Peers, television and other outside influences also play a major roll in how we perceive ourselves. A handsome, intelligent young man, John* shared one of the saddest stories I have heard. He said during his teenage years in Jamaica, he dated a class mate, Madge*, who he was quite fond of. He said they got on very well and he thought she would have become his wife. However, she looked at him one day and told him that he was too dark and she preferred his friend who was light skinned. Madge and John eventually parted ways. Nonetheless, John’s self-esteem took a nose dive. He said this impacted him so much that at one time he thought about marrying someone Caucasian. John eventually rebuilds his confidence and attends university in the US. While he was there he started studying the Rastafarian doctrine with the strong message of self love and acceptance.
How does one even attempt to rectify this problem? One thing is crystal clear, the problem of self-hate didn’t occur over night, and it will take a lot of hard work over an extended period of time to identify, define and eradicate this double-edged sword. In the meantime, how can we attempt to start dealing with this very serious problem? For starters, we can remind our kids, grand kids, nieces, nephews, brothers, sisters, grannies and just about anyone we can share the message with that “Black is Beautiful!”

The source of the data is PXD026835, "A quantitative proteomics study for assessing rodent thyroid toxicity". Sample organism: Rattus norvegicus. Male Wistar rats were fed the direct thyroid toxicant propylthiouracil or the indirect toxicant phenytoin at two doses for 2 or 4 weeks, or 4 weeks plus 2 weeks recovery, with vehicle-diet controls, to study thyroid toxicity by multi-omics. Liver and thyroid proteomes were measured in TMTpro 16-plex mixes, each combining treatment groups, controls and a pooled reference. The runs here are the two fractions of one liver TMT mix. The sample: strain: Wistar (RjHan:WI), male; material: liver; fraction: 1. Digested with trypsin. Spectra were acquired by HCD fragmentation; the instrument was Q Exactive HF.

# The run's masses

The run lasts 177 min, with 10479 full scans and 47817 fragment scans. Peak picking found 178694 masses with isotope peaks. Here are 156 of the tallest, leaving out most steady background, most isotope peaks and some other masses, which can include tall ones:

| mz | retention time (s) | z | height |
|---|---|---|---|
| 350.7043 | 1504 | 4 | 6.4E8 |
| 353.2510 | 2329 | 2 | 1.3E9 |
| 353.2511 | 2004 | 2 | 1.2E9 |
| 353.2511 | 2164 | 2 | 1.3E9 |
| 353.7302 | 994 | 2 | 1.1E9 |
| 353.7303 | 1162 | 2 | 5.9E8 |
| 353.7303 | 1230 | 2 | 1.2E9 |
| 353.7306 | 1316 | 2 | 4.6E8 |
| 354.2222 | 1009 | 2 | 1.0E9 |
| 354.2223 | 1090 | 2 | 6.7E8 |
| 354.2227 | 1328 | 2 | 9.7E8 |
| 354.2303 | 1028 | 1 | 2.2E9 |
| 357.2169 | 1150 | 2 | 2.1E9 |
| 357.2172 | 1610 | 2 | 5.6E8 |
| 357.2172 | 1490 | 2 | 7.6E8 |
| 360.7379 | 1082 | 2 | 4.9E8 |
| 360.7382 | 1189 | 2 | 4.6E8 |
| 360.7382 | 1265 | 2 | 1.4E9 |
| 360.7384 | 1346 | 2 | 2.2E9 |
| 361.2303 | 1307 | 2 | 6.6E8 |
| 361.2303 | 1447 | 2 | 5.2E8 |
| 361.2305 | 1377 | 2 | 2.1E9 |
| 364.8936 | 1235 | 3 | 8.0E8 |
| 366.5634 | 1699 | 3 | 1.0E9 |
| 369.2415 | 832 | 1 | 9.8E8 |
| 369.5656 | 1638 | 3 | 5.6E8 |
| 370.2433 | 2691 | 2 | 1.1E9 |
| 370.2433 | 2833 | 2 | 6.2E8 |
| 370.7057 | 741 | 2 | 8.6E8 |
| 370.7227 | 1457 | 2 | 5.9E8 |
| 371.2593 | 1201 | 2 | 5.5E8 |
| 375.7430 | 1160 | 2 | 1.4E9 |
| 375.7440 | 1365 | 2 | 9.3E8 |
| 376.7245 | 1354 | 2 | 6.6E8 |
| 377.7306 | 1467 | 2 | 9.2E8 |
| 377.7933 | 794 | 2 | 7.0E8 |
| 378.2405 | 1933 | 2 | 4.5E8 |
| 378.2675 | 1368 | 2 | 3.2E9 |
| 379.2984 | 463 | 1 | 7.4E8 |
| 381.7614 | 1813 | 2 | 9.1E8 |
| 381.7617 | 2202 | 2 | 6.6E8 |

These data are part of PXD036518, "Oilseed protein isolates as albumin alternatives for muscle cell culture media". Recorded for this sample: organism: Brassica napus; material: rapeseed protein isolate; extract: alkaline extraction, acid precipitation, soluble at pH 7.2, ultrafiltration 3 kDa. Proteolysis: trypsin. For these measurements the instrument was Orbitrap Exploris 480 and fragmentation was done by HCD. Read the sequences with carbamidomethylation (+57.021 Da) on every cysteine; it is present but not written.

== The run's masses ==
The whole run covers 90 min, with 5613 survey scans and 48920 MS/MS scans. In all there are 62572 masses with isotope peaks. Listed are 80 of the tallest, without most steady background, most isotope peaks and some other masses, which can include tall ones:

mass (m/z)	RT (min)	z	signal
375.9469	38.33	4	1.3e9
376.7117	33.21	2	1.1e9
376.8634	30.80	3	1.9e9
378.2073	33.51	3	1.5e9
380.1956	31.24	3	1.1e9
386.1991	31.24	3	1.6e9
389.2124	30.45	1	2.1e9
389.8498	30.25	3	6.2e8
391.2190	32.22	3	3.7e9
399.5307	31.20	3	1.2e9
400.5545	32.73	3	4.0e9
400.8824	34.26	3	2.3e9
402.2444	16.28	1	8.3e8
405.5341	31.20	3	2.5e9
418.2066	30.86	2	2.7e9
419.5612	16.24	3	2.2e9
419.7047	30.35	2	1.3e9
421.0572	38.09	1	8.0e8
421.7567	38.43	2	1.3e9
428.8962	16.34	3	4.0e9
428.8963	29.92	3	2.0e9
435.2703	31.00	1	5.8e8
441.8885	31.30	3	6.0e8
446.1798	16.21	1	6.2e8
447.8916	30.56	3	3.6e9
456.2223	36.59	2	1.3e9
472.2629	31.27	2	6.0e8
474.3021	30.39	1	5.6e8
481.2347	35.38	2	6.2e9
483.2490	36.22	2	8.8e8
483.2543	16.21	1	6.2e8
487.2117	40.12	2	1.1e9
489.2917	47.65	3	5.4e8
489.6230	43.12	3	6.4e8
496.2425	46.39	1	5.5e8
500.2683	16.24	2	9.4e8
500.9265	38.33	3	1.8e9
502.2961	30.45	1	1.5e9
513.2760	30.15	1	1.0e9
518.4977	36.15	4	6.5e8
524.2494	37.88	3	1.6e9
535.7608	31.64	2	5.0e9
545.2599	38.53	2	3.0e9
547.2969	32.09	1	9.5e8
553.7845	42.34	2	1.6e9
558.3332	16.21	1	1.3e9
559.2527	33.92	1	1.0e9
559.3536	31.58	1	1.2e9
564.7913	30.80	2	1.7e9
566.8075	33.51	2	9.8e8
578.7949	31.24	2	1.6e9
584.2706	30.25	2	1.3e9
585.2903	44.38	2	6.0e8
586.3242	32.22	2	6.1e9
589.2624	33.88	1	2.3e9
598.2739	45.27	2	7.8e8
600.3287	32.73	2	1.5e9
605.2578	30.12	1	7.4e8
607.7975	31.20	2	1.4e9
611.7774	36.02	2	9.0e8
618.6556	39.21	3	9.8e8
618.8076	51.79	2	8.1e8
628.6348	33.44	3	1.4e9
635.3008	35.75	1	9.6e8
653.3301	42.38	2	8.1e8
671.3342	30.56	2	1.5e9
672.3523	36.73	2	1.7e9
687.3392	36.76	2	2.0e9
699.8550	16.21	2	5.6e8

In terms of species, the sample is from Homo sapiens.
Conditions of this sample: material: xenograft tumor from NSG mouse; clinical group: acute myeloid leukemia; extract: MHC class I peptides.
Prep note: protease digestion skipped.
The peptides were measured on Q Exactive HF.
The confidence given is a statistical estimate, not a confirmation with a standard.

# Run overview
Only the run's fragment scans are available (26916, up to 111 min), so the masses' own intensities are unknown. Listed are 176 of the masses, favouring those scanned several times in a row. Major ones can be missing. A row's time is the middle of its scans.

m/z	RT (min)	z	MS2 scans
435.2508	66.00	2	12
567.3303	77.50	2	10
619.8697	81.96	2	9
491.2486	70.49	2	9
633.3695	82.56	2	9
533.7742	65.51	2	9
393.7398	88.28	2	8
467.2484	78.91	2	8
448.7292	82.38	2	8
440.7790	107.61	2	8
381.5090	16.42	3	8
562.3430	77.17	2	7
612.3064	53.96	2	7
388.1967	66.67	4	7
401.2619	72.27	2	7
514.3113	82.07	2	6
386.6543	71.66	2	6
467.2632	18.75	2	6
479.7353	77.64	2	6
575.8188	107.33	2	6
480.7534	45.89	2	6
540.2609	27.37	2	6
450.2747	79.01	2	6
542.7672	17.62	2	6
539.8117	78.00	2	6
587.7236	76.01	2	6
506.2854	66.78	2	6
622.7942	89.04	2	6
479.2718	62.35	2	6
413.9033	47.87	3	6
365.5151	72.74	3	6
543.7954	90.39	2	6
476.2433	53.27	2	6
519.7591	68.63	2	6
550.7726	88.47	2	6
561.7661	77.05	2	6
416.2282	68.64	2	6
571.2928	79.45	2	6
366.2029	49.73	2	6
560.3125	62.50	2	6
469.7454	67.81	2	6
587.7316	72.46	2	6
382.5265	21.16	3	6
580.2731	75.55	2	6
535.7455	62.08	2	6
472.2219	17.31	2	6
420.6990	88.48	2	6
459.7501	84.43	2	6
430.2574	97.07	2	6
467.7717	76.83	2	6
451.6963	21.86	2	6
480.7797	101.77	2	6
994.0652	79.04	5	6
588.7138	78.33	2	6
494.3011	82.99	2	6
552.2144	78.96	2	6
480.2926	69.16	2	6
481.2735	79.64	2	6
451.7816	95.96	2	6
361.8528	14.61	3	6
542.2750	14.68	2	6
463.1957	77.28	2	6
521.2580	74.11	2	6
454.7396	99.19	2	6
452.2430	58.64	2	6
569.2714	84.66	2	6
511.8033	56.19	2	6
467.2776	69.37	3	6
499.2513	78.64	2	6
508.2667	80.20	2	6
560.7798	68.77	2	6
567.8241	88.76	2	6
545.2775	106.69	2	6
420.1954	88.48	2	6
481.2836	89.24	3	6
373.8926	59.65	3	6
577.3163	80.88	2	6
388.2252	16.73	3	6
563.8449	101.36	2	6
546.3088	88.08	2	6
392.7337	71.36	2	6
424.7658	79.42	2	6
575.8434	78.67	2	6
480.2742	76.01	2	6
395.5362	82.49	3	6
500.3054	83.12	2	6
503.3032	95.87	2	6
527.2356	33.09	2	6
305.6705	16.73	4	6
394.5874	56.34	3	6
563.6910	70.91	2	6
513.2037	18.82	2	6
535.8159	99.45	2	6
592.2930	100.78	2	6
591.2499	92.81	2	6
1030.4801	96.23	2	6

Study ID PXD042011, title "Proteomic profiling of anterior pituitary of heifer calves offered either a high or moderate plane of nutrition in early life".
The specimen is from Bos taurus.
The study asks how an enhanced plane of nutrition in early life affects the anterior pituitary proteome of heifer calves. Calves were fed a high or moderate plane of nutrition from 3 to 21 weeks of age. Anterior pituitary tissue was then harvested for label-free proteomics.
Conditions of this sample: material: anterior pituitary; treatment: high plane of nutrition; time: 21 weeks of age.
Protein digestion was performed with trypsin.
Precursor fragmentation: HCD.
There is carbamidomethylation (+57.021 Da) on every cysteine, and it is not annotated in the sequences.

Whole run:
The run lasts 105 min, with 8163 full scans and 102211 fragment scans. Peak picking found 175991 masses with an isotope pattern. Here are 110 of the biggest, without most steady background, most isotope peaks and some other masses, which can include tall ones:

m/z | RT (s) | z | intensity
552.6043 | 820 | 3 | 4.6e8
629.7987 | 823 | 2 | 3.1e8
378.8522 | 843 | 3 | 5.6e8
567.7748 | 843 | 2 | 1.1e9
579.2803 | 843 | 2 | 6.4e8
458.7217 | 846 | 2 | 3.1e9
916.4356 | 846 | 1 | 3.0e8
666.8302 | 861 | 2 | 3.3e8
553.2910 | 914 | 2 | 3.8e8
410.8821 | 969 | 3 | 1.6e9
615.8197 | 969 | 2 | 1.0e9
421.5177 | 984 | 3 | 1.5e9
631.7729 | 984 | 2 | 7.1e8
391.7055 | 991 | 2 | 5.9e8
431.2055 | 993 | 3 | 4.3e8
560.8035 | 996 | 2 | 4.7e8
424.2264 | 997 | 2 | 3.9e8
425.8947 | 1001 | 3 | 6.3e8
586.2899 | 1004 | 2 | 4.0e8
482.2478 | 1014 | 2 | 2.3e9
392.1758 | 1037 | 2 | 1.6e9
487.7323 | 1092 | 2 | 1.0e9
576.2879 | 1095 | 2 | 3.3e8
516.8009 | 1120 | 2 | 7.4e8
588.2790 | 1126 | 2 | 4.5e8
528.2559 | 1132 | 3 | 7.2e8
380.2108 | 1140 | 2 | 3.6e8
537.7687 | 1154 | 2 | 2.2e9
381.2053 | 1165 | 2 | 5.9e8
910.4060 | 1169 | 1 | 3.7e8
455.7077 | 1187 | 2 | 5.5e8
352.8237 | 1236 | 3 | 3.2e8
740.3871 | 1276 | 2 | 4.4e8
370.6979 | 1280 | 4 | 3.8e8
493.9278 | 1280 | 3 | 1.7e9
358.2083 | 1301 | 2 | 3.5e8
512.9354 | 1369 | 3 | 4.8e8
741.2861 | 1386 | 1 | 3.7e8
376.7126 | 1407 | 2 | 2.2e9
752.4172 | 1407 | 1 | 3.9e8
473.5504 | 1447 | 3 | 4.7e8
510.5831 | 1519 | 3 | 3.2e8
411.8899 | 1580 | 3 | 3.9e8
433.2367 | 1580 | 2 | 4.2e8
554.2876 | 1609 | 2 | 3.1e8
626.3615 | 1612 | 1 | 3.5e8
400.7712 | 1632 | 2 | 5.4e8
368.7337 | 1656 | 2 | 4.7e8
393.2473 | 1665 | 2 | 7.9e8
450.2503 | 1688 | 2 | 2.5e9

Remember what the great one Marcus Garvey said: “The Black skin is not a badge of shame, but rather a glorious symbol of national greatness.” Oh! and by the way, Jamaica is home to some of the most beautiful people in the world. If in doubt, look at how many times Jamaica has won Miss World and Miss Universe in the international beauty pageant. It’s also home to the fastest runners in the world and some of the brightest minds. We as Jamaicans have so much to be proud of. And one more thing, Jamaica made history as the first (and only) tropical climate country to enter a bobsled race.
So let’s remind our young people to be proud of themselves, proud of their heritage and most importantly, love themselves. If the freedom fighters: Nanny, Dr. King, Sam Sharpe, Marcus Garvey, Malcolm X were self haters, we would still be an enslaved people to today.
So come on people, make our fore parents and our freedom fighters proud!
*name changed for privacy